Publisher: Oxford University Press
ISBN: 9780198749202
Number of pages: 560
Weight: 942 g
Dimensions: 240 x 162 x 35 mm


MEDIA REVIEWS
Every generation or so a book is produced that is truly transformative of our understanding of the historical processes that led to evolutionary step changes in the development of a culture or polity. Such is the status of Alice Taylor's magisterial study of the formation of the medieval Scottish state. ... Through Alice Taylor's scholarship we have been presented with a new historiographical horizon; now we need to populate the new landscape with the detail of the new world beyond it. * Richard Oram, Renaissance Quarterly *
In this hugely significant and ambitious book, Alice Taylor offers a detailed survey of the developing form of royal government in Scotland during the twelfth and thirteenth centuries... Through rigorous and insightful analysis, Taylor has constructed a vital interpretive model for understanding the dynamics of royal power in Scotland during this period. * Victoria Hodgson, University of Stirling *
The Shape of the State in Medieval Scotland is a work of great scholarship and insight. Through its penetrating analysis of detailed evidence and complex sources, it builds a picture of the gradual development of the state in early Scotland, drawing upon fresh approaches and evidence to yield a textured and nuanced understanding of the growth of royal government in 12th and 13th-century Scotland ... Situating its analysis in a European perspective, it makes an important contribution to the study of medieval kingship, statecraft and the aristocracy. This is a ground-breaking book which will set the terms of debate for many years to come. * Judges' comments for the 2017 Whitfield Prize of the Royal Historical Society *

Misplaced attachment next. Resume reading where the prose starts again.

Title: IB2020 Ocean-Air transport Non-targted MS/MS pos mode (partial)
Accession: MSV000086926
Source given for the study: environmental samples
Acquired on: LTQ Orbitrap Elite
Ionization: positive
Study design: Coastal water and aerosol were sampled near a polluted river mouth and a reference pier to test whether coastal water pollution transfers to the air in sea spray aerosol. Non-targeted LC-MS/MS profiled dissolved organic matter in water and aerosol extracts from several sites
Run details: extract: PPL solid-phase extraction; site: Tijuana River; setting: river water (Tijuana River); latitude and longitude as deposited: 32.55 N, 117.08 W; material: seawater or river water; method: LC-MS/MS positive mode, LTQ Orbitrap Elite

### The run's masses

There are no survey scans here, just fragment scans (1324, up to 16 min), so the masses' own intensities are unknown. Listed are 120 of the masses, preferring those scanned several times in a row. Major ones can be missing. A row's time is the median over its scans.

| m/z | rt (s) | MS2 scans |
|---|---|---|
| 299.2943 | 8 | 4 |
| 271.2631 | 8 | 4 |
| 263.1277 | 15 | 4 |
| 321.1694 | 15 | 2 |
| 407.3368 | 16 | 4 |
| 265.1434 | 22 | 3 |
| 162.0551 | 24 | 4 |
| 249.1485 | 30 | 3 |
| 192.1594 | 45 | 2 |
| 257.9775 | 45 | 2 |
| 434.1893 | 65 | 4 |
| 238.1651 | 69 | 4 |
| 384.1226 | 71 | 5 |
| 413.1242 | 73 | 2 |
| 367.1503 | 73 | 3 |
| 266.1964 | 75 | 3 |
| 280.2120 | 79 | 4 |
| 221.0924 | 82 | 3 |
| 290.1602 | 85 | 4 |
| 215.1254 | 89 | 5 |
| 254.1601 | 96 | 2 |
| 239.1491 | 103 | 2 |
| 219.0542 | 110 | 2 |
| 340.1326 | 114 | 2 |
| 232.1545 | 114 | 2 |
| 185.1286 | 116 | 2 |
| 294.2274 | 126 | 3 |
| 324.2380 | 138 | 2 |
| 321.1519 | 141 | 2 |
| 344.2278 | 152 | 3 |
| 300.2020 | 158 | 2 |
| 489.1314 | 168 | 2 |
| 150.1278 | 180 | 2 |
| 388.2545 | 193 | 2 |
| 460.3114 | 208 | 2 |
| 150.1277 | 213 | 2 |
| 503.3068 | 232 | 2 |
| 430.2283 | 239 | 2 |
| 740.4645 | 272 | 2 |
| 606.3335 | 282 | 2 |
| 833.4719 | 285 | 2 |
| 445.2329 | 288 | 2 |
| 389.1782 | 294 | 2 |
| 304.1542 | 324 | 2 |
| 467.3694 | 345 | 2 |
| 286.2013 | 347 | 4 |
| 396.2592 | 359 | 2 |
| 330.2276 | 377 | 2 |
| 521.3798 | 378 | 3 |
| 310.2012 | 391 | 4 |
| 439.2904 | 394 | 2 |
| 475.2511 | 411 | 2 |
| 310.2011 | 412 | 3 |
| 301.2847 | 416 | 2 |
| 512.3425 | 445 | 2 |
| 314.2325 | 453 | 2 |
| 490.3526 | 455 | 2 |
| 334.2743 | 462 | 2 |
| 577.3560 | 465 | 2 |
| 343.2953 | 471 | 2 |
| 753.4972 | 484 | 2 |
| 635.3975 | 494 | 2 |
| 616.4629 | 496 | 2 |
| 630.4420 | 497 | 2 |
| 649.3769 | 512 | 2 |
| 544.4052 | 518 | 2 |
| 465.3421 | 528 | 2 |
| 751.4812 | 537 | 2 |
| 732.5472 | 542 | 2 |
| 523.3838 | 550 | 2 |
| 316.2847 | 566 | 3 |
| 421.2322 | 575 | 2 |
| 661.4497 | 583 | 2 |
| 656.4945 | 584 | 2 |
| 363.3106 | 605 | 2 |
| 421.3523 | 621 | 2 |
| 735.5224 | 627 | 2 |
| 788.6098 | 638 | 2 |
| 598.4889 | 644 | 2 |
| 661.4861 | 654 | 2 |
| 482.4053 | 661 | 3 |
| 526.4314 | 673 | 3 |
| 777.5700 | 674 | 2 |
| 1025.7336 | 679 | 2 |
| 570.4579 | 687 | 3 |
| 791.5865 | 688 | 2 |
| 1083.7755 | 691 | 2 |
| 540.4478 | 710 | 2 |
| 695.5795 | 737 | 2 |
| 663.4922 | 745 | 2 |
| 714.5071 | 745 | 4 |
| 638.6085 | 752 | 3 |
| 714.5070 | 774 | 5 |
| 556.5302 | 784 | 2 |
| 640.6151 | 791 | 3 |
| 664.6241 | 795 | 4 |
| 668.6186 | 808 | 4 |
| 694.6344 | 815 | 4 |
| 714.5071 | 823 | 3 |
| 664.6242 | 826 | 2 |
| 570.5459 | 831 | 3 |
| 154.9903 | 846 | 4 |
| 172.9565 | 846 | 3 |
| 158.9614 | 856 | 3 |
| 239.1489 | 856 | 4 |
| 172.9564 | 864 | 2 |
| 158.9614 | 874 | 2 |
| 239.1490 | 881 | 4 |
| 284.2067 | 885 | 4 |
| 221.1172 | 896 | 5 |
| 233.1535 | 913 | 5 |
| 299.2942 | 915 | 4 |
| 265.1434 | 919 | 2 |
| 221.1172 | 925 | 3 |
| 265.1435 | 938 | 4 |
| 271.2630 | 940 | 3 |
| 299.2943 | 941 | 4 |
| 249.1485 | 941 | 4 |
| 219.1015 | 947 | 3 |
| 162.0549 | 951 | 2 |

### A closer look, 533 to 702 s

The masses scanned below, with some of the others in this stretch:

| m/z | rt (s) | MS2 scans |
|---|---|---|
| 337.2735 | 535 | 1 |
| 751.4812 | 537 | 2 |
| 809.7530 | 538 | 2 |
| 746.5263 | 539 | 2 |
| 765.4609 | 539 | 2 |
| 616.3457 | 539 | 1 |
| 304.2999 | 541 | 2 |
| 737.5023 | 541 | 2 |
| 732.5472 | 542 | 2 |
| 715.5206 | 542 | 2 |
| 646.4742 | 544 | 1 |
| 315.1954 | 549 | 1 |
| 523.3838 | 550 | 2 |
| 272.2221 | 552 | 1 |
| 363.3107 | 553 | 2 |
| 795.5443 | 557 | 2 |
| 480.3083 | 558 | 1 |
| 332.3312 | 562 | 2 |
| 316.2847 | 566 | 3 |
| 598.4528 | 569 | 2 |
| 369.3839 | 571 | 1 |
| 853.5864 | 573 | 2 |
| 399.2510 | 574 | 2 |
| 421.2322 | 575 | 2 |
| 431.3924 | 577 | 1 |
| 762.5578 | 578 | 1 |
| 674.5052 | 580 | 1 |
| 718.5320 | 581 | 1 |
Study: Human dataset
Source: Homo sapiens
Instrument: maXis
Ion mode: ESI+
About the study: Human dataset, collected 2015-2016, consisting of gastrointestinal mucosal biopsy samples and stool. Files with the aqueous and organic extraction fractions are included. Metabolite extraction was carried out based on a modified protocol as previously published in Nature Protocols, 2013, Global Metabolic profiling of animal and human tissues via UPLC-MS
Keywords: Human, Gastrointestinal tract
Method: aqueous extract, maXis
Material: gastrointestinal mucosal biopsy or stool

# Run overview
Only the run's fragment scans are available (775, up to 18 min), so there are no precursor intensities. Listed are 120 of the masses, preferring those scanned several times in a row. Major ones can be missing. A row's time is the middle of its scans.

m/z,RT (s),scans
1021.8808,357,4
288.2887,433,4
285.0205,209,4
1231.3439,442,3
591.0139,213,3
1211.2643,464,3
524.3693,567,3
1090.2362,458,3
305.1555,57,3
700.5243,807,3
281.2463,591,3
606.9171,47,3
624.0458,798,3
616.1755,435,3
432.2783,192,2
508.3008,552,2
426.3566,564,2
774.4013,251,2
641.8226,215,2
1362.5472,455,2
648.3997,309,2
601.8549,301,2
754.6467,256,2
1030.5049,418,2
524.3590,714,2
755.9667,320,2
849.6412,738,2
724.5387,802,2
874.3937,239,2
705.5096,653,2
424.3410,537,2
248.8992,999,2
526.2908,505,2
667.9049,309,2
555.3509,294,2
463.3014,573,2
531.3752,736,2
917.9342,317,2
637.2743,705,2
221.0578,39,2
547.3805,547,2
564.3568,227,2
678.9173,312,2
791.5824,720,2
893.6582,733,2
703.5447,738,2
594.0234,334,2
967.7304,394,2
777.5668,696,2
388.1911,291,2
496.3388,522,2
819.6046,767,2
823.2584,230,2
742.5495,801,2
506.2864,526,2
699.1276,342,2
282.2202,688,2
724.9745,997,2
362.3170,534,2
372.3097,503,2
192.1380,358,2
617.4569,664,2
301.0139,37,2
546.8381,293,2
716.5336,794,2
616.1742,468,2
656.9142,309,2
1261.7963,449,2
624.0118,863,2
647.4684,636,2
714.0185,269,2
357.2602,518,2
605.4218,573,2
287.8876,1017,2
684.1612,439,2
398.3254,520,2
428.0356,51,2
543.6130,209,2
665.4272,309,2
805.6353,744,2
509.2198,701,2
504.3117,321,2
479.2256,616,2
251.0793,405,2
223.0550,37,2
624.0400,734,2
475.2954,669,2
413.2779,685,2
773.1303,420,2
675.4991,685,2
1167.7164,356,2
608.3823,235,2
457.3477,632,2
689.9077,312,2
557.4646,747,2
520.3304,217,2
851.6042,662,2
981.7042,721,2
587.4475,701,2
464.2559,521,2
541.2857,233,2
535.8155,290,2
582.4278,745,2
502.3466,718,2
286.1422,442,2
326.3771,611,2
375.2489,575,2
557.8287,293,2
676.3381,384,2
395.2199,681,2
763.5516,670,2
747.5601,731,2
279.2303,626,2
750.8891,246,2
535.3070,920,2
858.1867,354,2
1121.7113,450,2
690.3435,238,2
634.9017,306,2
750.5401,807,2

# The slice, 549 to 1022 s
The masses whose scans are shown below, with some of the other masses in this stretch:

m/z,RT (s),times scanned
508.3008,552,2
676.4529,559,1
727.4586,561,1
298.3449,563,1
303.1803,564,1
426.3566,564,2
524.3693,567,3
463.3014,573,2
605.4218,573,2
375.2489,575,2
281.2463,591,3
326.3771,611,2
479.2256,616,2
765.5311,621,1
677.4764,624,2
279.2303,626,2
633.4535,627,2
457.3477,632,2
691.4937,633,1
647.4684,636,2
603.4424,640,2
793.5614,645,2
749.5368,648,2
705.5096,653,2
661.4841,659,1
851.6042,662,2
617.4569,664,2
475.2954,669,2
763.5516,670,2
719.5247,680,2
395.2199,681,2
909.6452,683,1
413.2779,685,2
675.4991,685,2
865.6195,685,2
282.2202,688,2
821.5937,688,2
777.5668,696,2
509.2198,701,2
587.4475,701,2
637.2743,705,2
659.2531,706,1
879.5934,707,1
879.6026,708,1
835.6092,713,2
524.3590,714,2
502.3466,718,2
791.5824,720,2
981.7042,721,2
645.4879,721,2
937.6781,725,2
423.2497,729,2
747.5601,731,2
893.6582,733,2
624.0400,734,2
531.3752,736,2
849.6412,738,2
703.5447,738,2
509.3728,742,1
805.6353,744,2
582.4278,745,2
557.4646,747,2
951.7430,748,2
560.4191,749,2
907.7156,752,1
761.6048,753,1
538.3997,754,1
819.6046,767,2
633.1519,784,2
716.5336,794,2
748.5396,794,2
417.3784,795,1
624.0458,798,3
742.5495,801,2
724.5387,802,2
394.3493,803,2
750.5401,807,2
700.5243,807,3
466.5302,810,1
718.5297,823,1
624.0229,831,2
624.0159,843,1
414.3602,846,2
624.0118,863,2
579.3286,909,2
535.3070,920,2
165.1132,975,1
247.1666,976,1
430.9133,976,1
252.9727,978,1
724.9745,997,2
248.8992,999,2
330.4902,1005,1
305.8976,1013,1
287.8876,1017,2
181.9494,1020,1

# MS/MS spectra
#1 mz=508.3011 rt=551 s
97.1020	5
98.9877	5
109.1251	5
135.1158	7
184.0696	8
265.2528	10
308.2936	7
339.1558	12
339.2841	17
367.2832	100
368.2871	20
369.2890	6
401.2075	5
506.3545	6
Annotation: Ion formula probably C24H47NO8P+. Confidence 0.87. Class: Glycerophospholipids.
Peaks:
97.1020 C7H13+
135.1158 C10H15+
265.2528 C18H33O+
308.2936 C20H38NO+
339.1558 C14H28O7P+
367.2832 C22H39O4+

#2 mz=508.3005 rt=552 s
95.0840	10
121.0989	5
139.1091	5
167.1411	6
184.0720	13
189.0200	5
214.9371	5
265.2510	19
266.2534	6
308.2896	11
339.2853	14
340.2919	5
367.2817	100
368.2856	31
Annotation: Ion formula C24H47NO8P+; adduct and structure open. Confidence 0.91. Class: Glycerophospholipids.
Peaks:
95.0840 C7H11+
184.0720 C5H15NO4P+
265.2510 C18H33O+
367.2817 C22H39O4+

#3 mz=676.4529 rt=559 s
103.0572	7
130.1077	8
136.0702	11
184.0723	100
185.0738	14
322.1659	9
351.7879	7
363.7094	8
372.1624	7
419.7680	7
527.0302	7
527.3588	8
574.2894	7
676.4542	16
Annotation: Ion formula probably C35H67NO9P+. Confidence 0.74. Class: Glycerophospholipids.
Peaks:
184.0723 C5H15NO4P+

This volume represents a truly remarkable scholarly achievement. Without doubt, it is the single most significant work to be published on the Scottish legal system during the central Middle Ages in over 20 years. And yet is does more. Its revolutionary conclusions convincingly explain how the laws of the realm were transformed by shifting power structures in twelfth-century and thirteenth-century Scotland. Furthermore, it achieves this goal in such a way as to demonstrate that the Scottish experience is of great comparative significance. * Comparative Legal History *